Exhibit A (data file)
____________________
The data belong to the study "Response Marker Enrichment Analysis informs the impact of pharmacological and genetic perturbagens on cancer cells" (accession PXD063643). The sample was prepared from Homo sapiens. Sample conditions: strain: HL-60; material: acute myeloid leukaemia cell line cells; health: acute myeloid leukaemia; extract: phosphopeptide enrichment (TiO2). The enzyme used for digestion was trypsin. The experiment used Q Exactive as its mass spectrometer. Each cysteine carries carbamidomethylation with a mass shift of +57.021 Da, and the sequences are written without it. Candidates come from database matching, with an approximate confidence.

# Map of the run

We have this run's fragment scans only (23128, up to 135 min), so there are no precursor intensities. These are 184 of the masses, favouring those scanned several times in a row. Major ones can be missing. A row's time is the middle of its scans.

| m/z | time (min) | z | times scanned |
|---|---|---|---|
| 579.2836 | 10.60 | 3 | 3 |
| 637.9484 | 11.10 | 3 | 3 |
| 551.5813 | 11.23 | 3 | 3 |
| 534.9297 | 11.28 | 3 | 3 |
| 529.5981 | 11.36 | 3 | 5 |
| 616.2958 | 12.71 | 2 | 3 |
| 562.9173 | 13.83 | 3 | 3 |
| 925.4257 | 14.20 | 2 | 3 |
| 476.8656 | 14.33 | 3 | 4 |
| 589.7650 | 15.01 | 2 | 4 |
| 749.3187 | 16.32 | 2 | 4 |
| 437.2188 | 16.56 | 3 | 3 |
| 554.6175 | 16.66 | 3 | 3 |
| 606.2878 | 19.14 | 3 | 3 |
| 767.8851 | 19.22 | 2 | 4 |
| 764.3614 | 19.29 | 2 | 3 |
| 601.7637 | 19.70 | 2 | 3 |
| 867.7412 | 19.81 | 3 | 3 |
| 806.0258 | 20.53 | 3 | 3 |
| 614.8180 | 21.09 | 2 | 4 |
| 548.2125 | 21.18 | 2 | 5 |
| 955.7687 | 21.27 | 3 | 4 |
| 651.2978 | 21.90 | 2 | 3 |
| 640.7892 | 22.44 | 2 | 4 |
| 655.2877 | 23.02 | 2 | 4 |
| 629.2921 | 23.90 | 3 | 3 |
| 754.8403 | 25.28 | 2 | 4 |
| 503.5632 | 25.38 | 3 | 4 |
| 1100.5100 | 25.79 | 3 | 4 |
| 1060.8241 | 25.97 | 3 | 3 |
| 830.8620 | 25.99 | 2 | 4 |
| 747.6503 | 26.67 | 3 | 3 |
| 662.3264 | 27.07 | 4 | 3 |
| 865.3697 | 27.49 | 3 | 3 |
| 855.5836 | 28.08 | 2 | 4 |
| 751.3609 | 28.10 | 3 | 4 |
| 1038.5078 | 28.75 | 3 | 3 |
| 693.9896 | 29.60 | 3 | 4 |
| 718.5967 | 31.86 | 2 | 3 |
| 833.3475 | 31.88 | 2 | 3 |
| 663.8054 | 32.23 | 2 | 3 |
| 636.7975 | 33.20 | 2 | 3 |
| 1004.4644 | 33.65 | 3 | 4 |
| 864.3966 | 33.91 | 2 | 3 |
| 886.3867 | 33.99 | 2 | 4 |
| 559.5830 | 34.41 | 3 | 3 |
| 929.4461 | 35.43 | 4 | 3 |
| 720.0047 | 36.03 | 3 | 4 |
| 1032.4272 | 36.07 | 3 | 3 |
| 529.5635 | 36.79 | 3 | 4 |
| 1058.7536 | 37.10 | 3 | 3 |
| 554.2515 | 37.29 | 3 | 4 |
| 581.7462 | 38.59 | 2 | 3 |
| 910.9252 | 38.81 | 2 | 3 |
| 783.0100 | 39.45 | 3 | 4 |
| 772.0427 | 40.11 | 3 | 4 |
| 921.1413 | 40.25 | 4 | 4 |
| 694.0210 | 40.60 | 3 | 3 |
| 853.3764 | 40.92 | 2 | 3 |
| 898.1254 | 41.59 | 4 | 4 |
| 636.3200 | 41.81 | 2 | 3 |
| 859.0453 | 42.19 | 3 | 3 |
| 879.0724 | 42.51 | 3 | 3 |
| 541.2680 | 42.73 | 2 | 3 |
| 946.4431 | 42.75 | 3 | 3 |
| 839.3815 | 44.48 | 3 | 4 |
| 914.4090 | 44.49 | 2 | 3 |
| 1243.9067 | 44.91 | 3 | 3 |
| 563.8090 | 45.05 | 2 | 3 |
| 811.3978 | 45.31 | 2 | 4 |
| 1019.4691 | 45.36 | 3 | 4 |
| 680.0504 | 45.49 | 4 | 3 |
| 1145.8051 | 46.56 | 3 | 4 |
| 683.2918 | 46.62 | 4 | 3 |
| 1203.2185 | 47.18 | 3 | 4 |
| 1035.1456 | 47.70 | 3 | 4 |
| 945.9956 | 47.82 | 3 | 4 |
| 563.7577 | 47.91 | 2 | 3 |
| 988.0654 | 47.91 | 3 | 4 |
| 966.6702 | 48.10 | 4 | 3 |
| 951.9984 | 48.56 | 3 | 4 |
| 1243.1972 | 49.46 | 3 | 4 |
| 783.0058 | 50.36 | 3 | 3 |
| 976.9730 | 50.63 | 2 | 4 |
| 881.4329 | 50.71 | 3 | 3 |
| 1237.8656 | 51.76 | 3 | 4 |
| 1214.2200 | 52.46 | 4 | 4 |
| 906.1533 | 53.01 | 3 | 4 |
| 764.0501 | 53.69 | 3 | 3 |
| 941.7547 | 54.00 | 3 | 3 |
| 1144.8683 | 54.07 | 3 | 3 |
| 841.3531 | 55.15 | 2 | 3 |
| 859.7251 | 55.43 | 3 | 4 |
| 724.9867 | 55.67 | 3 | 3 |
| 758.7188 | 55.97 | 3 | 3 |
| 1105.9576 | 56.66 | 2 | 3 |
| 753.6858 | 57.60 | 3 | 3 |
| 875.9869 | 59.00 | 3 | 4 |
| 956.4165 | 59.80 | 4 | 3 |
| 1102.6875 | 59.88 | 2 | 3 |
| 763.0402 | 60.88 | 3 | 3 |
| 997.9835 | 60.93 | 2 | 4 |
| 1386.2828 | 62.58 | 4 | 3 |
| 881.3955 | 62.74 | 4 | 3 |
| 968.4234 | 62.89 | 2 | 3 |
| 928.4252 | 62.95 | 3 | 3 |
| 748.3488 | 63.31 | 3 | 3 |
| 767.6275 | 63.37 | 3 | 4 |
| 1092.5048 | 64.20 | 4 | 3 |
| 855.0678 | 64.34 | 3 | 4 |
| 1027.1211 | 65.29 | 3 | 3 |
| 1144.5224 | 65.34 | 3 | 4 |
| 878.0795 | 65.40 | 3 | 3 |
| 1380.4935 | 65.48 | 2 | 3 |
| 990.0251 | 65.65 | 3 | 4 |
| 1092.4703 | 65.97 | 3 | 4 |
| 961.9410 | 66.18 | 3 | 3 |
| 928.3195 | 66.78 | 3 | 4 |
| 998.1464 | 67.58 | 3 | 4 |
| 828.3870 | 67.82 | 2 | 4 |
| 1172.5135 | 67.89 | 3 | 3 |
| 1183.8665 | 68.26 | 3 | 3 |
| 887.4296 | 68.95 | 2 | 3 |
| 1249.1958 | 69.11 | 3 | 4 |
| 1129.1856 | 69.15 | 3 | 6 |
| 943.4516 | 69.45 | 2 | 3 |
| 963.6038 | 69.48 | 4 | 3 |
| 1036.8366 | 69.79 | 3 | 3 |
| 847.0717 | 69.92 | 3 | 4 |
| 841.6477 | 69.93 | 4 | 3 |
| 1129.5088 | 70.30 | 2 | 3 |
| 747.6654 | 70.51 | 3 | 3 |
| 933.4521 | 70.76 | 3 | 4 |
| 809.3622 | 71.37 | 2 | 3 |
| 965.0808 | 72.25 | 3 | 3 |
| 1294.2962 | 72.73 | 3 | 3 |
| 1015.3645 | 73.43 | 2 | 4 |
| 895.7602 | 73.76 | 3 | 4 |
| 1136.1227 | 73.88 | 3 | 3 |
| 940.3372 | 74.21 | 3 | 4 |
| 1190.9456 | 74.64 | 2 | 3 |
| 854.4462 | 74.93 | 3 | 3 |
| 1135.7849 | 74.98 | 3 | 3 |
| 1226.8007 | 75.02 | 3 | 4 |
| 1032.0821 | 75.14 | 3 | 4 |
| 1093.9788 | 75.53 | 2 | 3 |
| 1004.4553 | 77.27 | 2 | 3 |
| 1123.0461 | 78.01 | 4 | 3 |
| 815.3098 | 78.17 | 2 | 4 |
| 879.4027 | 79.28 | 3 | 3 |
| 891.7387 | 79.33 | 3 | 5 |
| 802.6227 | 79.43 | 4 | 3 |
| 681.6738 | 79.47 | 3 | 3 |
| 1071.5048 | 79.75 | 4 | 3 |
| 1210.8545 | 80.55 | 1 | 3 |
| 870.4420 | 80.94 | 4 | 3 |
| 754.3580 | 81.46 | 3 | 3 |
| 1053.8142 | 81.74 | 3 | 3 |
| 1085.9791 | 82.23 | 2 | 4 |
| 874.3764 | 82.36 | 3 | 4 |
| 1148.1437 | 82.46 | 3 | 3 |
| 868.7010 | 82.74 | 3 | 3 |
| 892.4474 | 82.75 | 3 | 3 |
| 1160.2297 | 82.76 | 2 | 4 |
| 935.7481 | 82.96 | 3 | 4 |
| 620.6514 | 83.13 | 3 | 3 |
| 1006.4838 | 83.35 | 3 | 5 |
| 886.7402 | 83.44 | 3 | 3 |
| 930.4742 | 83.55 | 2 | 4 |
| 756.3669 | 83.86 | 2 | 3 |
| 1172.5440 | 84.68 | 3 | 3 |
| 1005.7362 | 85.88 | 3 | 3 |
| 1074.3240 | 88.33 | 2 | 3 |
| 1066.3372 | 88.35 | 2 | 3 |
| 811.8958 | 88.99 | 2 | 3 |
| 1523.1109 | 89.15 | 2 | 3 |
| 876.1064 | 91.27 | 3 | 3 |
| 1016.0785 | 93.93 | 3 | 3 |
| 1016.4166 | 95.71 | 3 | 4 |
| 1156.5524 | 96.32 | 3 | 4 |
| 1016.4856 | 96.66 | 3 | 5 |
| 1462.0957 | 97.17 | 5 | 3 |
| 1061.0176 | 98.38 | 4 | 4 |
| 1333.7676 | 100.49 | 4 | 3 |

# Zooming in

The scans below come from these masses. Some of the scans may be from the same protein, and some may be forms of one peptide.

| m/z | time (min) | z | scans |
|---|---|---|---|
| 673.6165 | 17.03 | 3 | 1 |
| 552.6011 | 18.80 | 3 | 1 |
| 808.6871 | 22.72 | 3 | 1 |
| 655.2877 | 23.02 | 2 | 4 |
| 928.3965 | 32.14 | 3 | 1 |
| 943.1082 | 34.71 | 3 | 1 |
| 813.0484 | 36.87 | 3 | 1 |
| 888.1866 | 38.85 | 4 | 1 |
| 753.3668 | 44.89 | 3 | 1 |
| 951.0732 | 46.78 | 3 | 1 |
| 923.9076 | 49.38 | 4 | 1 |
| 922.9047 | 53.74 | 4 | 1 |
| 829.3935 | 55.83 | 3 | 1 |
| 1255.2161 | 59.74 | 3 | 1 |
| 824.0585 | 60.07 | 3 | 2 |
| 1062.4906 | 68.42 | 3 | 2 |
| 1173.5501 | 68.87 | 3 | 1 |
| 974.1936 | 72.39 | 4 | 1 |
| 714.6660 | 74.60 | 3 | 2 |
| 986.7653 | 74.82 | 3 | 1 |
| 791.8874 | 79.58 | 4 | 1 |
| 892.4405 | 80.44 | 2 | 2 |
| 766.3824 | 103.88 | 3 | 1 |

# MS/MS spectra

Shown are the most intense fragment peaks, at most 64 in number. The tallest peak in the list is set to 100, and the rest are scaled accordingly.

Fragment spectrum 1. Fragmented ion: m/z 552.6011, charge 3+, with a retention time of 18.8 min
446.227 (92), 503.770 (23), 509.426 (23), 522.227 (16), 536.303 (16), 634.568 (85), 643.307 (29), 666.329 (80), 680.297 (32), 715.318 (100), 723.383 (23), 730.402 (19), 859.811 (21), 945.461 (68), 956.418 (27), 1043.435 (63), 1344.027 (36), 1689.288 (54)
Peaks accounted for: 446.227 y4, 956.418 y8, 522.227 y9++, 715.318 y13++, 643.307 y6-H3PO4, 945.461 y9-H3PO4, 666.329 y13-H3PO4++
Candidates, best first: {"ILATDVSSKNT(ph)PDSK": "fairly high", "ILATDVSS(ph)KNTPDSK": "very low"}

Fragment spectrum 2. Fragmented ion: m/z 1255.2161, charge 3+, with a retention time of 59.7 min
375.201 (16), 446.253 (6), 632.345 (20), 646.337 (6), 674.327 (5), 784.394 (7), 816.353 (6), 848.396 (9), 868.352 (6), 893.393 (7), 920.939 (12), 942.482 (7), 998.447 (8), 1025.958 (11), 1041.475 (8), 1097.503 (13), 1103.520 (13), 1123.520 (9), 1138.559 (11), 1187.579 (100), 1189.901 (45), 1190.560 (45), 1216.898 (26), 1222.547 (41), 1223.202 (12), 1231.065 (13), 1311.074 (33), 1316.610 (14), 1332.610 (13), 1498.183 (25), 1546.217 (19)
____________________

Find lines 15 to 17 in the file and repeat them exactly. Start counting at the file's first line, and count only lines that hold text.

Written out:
| 589.7650 | 15.01 | 2 | 4 |
| 749.3187 | 16.32 | 2 | 4 |
| 437.2188 | 16.56 | 3 | 3 |